Helen Mirren’s Oscar-winning performance
When Her Majesty Queen Elizabeth II is mentioned in the media, I often don’t see the real woman but instead visualise Helen Mirren playing the Queen in the film of the same name. It’s a big risk for an actor to take on the challenge of playing someone who is alive and so famous but Mirren’s gamble absolutely paid off, and she won an Oscar for the role. And a solid cast supports her throughout, with James Cromwell as Prince Philip, Michael Sheen as UK Prime Minister Tony Blair, and Helen McCrory as Cherie Blair. (In my opinion, the only actor who lets down the team is Alex Jennings as Prince Charles.)
The fascinating real-life subject matter
The drama focuses squarely on the Queen and those around her in the period immediately after the death of Lady Diana, Princess of Wales. What is most obvious is the Queen’s surprise at just how much her constituents made it clear they loved Diana, who was by then estranged from the Royal family, and the Queen’s resultant inner struggle with the realisation that perhaps she is out of touch with her constituents and the old ways may no longer be relevant. Playing into her doubts is the defeat of the Tory Government and the arrival of the smiling, recently-elected Tony Blair, with his youthful demeanour and fresh ideas.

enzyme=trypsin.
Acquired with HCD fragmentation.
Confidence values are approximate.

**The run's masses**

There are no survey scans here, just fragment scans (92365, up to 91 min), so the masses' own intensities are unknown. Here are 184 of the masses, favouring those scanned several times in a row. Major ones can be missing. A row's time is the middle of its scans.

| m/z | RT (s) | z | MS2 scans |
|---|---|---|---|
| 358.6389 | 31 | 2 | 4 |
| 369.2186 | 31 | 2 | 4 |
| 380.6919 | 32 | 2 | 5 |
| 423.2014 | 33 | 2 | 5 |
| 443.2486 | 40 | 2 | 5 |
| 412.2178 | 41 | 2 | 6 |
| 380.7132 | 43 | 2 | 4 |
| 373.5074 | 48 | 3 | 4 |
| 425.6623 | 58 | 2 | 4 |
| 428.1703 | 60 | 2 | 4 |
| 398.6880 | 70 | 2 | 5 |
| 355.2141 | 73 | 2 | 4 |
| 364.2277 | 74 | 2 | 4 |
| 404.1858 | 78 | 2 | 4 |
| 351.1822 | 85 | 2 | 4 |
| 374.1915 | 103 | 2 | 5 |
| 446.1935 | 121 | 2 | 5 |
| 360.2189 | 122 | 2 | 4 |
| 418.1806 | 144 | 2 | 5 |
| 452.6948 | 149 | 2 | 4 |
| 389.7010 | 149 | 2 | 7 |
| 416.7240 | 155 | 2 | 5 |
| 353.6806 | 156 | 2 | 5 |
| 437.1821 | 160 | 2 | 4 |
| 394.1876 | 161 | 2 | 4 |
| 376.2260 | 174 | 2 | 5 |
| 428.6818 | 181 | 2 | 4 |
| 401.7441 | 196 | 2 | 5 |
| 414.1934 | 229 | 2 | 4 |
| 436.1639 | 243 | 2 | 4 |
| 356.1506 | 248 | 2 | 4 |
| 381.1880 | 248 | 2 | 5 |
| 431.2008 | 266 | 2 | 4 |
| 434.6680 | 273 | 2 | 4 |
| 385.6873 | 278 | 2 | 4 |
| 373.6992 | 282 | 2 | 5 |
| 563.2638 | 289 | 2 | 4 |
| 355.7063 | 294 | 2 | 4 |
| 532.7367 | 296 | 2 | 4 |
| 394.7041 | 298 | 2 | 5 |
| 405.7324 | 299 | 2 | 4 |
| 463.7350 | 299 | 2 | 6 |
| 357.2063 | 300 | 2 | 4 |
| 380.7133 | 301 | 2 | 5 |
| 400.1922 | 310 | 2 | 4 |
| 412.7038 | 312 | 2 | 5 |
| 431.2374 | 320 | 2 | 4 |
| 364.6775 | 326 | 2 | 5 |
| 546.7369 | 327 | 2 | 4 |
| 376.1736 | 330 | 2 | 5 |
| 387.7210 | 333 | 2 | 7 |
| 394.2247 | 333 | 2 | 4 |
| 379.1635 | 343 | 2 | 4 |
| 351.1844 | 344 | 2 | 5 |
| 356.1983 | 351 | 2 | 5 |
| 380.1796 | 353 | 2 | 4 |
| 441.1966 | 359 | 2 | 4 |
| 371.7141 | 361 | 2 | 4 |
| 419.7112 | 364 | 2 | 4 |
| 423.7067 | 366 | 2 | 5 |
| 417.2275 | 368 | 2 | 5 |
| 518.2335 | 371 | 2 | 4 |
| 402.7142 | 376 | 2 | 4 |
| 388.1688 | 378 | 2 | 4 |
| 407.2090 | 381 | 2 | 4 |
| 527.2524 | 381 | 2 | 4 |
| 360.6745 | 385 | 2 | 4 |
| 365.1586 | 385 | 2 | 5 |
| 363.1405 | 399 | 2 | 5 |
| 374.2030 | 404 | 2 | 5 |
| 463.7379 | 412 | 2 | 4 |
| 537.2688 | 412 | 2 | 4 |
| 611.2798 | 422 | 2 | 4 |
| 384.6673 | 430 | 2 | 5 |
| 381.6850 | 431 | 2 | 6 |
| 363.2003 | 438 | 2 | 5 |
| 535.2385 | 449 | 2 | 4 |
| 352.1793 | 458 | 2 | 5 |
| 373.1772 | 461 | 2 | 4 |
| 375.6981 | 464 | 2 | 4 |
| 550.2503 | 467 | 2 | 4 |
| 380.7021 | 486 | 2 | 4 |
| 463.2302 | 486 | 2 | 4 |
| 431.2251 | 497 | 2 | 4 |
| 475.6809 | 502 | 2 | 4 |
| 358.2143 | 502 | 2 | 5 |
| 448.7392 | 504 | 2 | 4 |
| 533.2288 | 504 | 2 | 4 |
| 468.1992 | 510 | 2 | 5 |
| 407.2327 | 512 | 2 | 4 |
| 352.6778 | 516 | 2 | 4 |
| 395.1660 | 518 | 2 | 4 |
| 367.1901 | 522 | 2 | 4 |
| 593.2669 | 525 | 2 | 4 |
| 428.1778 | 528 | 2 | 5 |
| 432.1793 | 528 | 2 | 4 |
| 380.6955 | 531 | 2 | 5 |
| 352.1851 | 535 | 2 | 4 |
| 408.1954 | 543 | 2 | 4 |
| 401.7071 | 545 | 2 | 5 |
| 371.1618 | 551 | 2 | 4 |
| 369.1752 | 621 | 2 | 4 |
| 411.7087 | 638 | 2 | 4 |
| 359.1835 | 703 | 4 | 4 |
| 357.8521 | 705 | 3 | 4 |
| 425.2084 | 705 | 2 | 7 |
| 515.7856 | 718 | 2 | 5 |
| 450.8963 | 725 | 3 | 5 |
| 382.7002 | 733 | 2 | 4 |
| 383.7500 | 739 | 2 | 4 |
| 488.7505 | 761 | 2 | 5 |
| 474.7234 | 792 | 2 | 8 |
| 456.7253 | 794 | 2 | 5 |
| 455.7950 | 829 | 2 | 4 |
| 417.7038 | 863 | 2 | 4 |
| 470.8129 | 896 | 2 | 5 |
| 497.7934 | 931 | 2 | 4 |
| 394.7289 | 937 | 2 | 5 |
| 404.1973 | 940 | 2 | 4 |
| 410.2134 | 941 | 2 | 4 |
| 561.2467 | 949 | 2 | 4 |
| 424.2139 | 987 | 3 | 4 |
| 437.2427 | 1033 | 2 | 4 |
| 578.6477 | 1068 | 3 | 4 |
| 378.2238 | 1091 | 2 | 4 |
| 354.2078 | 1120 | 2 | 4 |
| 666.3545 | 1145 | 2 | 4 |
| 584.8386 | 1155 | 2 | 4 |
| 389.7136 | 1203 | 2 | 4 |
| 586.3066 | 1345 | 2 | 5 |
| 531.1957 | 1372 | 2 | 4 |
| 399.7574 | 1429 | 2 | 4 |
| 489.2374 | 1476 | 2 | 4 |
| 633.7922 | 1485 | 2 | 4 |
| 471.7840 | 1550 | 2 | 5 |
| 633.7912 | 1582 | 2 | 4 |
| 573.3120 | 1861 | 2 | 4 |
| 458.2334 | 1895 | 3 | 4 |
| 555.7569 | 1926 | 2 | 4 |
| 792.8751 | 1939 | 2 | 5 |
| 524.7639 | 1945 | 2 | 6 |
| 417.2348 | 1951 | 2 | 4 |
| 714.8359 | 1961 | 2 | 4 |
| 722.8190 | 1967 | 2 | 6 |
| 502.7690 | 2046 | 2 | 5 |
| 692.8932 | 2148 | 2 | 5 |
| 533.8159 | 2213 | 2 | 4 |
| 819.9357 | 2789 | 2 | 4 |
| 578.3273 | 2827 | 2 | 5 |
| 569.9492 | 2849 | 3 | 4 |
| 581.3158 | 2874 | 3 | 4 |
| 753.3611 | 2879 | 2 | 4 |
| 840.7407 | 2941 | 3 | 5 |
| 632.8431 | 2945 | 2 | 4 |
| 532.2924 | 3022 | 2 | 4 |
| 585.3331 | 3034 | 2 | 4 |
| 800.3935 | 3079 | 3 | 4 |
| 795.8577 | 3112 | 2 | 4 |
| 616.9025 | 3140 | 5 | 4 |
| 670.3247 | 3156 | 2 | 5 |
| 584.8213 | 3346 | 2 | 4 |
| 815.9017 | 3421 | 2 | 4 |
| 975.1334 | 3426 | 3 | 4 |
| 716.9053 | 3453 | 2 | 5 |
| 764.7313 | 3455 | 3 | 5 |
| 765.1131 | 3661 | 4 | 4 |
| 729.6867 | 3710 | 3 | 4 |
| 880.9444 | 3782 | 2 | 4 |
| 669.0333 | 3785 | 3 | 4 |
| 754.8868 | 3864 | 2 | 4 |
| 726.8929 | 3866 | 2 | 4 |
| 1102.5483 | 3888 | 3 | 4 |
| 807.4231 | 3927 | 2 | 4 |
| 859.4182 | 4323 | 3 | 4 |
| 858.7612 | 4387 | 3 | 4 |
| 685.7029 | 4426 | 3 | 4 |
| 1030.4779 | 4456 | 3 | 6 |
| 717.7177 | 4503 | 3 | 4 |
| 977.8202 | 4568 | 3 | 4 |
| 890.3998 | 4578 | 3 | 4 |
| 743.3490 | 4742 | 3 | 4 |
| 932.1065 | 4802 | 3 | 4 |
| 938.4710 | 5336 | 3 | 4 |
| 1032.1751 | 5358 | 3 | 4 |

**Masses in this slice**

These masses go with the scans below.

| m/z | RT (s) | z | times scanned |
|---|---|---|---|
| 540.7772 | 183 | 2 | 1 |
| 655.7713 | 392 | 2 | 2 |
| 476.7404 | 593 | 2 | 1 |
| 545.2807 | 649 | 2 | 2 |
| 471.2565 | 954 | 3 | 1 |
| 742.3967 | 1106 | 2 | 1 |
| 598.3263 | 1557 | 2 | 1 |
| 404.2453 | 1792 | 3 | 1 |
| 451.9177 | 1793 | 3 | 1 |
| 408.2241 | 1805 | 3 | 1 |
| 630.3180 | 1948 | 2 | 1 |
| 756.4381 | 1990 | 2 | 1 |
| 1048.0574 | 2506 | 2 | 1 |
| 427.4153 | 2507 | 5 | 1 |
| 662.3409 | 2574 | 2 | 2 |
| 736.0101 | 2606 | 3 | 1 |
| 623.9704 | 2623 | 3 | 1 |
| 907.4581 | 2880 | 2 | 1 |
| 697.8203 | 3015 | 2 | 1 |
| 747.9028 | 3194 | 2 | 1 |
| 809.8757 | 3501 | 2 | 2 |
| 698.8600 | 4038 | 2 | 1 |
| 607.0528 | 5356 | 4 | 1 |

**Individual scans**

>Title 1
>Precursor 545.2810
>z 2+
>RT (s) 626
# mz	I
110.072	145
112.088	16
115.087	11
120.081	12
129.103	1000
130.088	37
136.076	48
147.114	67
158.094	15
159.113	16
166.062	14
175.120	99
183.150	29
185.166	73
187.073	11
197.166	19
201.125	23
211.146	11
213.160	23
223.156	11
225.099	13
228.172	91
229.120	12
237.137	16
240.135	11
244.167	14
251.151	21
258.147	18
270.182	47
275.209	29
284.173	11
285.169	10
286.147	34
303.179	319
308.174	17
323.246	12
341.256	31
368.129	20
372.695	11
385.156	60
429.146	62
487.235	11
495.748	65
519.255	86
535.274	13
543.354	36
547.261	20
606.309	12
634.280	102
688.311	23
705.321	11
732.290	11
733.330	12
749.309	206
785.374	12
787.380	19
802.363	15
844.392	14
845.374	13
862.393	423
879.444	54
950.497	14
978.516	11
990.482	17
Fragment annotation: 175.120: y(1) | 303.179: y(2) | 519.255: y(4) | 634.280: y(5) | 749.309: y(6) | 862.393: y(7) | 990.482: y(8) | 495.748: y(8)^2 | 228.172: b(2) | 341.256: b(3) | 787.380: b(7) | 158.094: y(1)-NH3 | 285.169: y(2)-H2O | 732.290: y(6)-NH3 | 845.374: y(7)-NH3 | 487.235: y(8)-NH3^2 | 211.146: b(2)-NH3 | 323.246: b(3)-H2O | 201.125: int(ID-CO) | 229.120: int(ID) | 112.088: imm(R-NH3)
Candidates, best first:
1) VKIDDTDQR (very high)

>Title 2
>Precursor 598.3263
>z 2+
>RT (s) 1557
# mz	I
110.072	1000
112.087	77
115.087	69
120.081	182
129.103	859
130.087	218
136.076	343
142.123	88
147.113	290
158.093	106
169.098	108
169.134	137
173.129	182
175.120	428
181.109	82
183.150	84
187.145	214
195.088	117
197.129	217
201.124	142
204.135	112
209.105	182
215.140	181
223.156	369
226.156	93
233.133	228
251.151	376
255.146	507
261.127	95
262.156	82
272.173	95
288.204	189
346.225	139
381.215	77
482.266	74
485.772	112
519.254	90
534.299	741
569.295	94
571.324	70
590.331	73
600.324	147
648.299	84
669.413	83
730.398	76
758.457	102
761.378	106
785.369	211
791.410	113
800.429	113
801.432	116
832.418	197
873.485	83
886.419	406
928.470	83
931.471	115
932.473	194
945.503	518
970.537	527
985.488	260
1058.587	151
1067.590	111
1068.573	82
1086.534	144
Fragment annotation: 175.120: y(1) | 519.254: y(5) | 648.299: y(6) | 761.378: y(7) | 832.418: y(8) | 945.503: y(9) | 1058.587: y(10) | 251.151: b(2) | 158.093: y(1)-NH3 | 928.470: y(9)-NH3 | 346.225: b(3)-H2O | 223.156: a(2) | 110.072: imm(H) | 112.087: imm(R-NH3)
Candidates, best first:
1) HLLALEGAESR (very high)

The deep human emotions on display
The Queen is also an almost perfectly executed study of human emotion and this adds significantly to its distinctiveness and appeal. It is a joy to see the confusion, exasperation, uncertainty, and every other feeling under the sun, flit across the faces of the characters. And deeply understanding that the ‘characters’ are ordinary people in extraordinary circumstances makes you feel closer to them.
Every scene is strong
I’d go so far as to say not one moment is superfluous in this film and scriptwriter Peter Morgan, director Stephen Frears and everyone else on the creative team deserves credit for this.
Re-examine the inexplicable
I was one of the millions around the world who got very upset at the death of Diana in 1997 in a car crash in Paris (coincidentally on my own birthday). This reaction was so inexplicable that it made me feel like a bit of a goose. It is fascinating and kind of comforting to go back and re-examine the public outpouring of grief through the prism of this brilliant film. I still have questions, though. Did the empathy for Diana erupt because she was an innocent done over by the all-powerful establishment, or by the thoughtless actions of a man who didn’t love her? Or was it all just an excuse for a damn good cry?
We’ll never be Royals
And let’s face it, there’s something exceptionally absurd about the rules of engagement around the Royal family, something chilling about witnessing the coldness within the family and something delightfully peeping tom about seeing the Queen and Prince Philip in their bedroom.